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The interior of preserved barracks at present day Heart Mountain

“Show Me The Way To Go to Home”: Photo Essay by Sandy Sugawara

Three years ago, Sansei journalist and photographer Sandy Sugawara set out to visit each of the War Relocation Authority camps where Japanese Americans, including her parents and grandparents, were incarcerated…

Aya Hori Masuoka in the 1960s. She is wearing sunglasses and a plaid blouse with a white scarf wrapped sylishly over her hair.

A Japanese Picture Bride in Montana: The Story of Aya Hori Masuoka

In this guest post, Kathryn Tolbert, creator of the oral history archive The War Bride Project, shines some light on the experiences of Japanese immigrant women in Montana through the…

Book covers of several Japanese American novels and memoirs with African American characters.

Japanese American Literature Traces Changing Relationships between Nikkei and African Americans Over Time

Co-authored by Brian Niiya and Greg Robinson In our many combined years of doing research on Japanese American history and literature, we each noted a striking fact with regard to…

Sarah Yomogi Okada standing in front of a barrack in Jerome concentration camp wearing a graduation cap and gown.

Lane Tomosumi Shigihara: “Vocal Young Woman”

In this final piece from our 2022 Women’s History Month writing challenge, gosei poet Lane Tomosumi Shigihara shares a haiku inspired by his grandmother’s courage in standing up for her…

Patricia Wakida: “Four Suns, These Issei Women”

The latest addition to our Women’s History Month writing challenge comes from yonsei artist, writer and community historian Patricia Wakida, who shares a photo from her great-grandmother’s 88th birthday and…

A young Japanese American woman posing next to a statue of Seabiscuit at the Santa Anita Assembly Center.

Karen L. Ishizuka: “Why, Oh Archive?”

Karen L. Ishizuka is a writer and chief curator of the Japanese American National Museum. In response to our Women’s History Month writing challenge—in which we ask writers to share…

Brynn Saito: “What exists outside the frame”

Brynn Saito is a Korean American and Japanese American poet, educator, and organizer, born and raised in Fresno, California. In response to our Women’s History Month call for writers to…

A young Japanese American woman on a motorcycle in the 1920s.

Nikiko Masumoto: “How to Wonder”

This Women’s History Month, we asked writers to submit short responses to photographs of women in the Densho archives or in their own family collections. Today’s submission comes from Nikiko…

Lauren Ito's grandmother holds a fish

Lauren Ito: “Arrival As We”

To celebrate Women’s History Month this year, we invited a select group of writers to submit short responses to photographs of women in the Densho archives or in their own…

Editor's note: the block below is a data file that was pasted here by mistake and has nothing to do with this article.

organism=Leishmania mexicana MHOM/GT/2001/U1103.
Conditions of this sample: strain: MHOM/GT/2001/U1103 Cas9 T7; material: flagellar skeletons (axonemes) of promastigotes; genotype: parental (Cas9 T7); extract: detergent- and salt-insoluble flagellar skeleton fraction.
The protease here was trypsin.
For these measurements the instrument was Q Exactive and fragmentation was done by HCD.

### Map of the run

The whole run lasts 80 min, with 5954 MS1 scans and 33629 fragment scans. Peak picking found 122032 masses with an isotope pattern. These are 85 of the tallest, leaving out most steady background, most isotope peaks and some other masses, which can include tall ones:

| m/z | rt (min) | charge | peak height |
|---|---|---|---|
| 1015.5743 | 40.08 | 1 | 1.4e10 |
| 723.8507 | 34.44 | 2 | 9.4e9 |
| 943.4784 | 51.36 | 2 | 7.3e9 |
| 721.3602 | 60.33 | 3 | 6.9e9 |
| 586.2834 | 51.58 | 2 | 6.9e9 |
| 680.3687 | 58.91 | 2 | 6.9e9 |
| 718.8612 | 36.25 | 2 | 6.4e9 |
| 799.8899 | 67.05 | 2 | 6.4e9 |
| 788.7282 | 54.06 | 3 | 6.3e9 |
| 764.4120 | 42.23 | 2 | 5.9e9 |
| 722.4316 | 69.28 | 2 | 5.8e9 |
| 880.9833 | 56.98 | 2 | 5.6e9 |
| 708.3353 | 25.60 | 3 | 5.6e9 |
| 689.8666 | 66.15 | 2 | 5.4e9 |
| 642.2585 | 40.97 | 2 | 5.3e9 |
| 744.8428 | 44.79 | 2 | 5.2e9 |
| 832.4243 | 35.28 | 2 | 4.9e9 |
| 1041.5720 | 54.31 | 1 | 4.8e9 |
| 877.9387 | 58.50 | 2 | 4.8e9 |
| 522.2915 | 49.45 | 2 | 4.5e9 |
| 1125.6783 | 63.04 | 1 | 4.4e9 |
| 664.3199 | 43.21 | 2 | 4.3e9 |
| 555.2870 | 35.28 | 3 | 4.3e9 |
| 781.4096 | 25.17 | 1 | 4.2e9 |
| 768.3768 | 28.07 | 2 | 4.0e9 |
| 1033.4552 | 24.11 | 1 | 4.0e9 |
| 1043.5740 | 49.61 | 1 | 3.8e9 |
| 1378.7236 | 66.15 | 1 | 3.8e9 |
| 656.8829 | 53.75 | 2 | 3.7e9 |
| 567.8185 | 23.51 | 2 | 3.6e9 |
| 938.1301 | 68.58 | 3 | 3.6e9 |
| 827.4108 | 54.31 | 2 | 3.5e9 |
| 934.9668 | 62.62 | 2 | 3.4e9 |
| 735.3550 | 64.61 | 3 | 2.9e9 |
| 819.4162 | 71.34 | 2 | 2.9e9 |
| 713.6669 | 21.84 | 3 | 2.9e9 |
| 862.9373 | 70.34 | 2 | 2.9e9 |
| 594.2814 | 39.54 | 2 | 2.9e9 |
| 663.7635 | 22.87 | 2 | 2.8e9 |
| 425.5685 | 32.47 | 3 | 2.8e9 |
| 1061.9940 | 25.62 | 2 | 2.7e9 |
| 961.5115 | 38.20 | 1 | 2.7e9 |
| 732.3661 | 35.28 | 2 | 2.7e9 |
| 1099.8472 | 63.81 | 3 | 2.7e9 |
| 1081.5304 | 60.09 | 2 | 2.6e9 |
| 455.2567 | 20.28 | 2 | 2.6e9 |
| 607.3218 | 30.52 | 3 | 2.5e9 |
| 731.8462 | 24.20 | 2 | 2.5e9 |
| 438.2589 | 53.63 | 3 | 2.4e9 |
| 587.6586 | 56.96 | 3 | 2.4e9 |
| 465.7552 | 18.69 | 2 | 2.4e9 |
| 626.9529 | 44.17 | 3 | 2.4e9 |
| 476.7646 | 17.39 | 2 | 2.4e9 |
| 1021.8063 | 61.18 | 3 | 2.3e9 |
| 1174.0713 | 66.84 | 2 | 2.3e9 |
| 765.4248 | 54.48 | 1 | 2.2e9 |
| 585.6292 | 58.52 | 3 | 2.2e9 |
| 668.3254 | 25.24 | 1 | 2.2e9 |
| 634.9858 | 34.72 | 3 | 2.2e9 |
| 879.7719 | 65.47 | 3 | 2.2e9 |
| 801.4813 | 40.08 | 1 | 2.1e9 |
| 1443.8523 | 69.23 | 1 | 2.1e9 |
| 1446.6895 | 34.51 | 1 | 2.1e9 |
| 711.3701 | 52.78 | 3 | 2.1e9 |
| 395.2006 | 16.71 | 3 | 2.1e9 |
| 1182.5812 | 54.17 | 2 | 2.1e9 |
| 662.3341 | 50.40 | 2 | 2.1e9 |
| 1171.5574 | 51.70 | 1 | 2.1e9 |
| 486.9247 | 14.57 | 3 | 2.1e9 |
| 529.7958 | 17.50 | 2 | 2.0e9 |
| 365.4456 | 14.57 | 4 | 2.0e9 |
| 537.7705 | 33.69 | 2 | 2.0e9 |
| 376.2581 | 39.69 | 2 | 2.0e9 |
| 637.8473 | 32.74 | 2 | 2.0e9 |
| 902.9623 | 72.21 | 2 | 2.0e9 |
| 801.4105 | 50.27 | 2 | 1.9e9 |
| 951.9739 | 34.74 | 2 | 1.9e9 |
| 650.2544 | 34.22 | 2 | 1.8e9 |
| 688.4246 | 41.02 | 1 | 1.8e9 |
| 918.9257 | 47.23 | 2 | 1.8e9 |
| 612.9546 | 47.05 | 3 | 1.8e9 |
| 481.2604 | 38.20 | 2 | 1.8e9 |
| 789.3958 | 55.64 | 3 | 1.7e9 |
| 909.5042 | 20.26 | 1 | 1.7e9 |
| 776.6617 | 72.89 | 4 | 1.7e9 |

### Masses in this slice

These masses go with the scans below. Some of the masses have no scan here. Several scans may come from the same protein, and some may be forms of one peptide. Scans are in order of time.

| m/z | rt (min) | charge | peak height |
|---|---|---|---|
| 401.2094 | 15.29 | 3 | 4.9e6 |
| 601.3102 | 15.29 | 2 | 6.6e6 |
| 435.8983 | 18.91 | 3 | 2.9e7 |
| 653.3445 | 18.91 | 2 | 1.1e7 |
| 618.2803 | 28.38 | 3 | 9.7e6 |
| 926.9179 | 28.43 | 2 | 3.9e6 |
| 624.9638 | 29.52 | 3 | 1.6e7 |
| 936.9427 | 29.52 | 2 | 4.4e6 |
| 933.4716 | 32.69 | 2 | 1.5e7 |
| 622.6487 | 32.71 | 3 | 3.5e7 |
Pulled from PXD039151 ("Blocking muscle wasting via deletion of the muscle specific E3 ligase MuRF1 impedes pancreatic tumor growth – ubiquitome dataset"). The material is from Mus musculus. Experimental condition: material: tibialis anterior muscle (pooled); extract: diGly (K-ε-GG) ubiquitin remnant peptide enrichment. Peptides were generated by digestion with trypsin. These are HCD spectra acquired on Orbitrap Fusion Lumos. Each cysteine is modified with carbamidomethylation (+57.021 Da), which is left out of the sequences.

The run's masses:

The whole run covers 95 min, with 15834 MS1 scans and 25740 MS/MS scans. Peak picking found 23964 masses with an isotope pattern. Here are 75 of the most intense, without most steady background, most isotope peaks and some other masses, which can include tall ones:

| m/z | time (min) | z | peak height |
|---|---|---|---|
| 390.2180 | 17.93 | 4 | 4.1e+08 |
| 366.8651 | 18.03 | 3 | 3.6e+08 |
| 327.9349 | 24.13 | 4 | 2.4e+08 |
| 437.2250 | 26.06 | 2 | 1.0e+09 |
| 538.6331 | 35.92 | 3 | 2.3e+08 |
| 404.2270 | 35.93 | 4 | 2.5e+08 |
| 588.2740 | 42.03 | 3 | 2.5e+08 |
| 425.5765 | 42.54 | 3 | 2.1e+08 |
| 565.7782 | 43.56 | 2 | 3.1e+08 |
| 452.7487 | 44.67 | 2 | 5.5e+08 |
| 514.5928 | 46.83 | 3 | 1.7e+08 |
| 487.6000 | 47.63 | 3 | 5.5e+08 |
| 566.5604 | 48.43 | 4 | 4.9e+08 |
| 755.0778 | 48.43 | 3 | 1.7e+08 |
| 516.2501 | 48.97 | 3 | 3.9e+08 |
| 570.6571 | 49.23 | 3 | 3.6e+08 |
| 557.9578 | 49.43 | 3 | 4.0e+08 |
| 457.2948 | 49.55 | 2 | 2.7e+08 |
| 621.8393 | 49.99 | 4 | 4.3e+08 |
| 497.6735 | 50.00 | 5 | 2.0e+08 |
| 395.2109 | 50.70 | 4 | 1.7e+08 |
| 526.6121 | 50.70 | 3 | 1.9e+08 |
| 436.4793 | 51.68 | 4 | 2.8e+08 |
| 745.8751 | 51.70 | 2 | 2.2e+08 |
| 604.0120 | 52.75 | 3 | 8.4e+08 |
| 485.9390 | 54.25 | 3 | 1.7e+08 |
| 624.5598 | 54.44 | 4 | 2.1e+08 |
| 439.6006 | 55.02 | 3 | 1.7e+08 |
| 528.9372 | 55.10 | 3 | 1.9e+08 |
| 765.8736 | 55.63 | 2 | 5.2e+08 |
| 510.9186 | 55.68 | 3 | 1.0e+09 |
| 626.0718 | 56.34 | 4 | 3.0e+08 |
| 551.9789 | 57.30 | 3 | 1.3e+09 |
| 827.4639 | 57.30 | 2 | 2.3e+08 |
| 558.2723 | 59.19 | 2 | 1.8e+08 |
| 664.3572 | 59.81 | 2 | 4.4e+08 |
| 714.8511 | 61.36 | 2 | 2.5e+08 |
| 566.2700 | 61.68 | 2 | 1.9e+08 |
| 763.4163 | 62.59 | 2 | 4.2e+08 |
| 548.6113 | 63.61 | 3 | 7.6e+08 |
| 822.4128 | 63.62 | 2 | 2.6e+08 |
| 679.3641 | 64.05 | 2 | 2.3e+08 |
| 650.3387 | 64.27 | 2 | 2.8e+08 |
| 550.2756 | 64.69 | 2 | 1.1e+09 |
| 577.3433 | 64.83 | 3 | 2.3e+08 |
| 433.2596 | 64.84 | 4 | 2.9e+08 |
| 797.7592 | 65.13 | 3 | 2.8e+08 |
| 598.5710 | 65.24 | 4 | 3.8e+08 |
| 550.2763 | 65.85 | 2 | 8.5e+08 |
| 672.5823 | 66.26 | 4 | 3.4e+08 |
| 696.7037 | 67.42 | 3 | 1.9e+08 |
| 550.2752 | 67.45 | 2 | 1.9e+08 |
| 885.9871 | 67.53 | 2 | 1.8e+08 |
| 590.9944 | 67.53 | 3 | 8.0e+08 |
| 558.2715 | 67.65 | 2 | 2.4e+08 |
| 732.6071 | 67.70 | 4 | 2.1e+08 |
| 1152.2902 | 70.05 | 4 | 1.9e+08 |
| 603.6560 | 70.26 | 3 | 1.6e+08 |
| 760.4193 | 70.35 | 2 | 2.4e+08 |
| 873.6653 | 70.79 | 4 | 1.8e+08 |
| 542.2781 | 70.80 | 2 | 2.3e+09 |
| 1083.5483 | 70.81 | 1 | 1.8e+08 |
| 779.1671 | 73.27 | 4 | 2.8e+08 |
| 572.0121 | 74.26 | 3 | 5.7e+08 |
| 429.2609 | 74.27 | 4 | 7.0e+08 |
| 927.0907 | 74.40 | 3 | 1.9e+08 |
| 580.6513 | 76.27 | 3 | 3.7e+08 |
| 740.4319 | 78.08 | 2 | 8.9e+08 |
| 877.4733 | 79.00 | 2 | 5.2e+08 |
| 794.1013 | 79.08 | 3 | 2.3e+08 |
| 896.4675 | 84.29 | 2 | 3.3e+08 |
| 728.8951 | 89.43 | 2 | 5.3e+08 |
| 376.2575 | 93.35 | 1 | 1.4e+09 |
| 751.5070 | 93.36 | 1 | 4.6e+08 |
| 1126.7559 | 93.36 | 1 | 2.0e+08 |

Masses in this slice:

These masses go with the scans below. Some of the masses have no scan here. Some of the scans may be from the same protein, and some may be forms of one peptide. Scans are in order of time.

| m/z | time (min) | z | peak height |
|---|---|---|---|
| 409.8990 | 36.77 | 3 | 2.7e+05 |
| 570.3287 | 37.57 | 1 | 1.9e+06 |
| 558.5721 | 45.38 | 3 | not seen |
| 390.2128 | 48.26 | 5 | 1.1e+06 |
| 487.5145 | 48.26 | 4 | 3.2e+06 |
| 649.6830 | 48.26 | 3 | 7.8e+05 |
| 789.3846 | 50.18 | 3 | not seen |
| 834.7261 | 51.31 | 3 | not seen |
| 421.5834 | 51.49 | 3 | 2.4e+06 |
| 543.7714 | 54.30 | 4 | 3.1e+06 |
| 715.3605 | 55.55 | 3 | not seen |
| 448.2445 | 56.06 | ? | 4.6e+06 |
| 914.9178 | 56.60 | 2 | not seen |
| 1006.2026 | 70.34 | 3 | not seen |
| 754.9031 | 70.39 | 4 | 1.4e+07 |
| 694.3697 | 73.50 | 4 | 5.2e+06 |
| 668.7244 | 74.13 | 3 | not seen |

Anti-Asian Violence Isn’t Un-American. It’s a Racist Tradition That Goes Back Over 150 Years.

In the wake of the heinous murders in Atlanta and a sharp uptick in anti-Asian hate crimes, Congress held its first hearings on discrimination against Asians in more than 30 years. Among…

Black and white photo of a grocery storefront. The words "Fruits and Vegetables" and "Wanto Co." are painted on the windows, and a large white sign with black lettering that reads "I AM AN AMERICAN" is posted on the building. A car is parked on the street in front of the store.

This Election Day, Asian Americans must refuse assimilation and loudly dream of a world that serves us all

Guest post by Miya Sommers On December 8, 1941, the day after Pearl Harbor, Tatsuro Matsuda commissioned and installed the famous “I AM AN AMERICAN” sign on his family business…

The Karma of Becoming American

In this guest post, scholar and Soto Zen Buddhist priest Duncan Ryūken Williams reflects on celebrating his first 4th of July as an American citizen in the midst of a…

Why Japanese Americans Should Join the Fight for Abolition

Guest post by Sara Onitsuka The last few weeks of protest, sparked by the murder of George Floyd and rising out of 400+ years of slavery, genocide, and other white…

Photo Essay: Minidoka National Historic Site Unveils New Visitor Center

Earlier this month, about 325 people gathered in southeast Idaho for the 17th annual Minidoka Pilgrimage. Over the course of four days, pilgrims learned about the history and legacy of…

SANSEI: On Being Japanese American in a Time of Crisis

This guest post is adapted from a speech delivered by Stanley N. Shikuma at the 2019 Day of Remembrance Taiko Fundraiser organized by the Minidoka Pilgrimage Planning Committee and co-sponsored…

My Kimono is Not Your Couture

Items called “kimono” are having a moment in the fashion world. But as guest blogger Emi Ito points out, this trend revolves around appropriation and erasure of histories that are…

The First Day of Remembrance, Thanksgiving Weekend 1978

Guest post by Frank Abe This week marks the 40th anniversary of the very first Day of Remembrance. It was invented here in Seattle, at a pivotal moment when the…

The (Ongoing) Ruins of Japanese American Incarceration: Thirty Years After the Civil Liberties Act of 1988

By guest author Brandon Shimoda  This year marks the 30th anniversary of the signing of the Civil Liberties Act, with which the United States closed the book on Japanese American…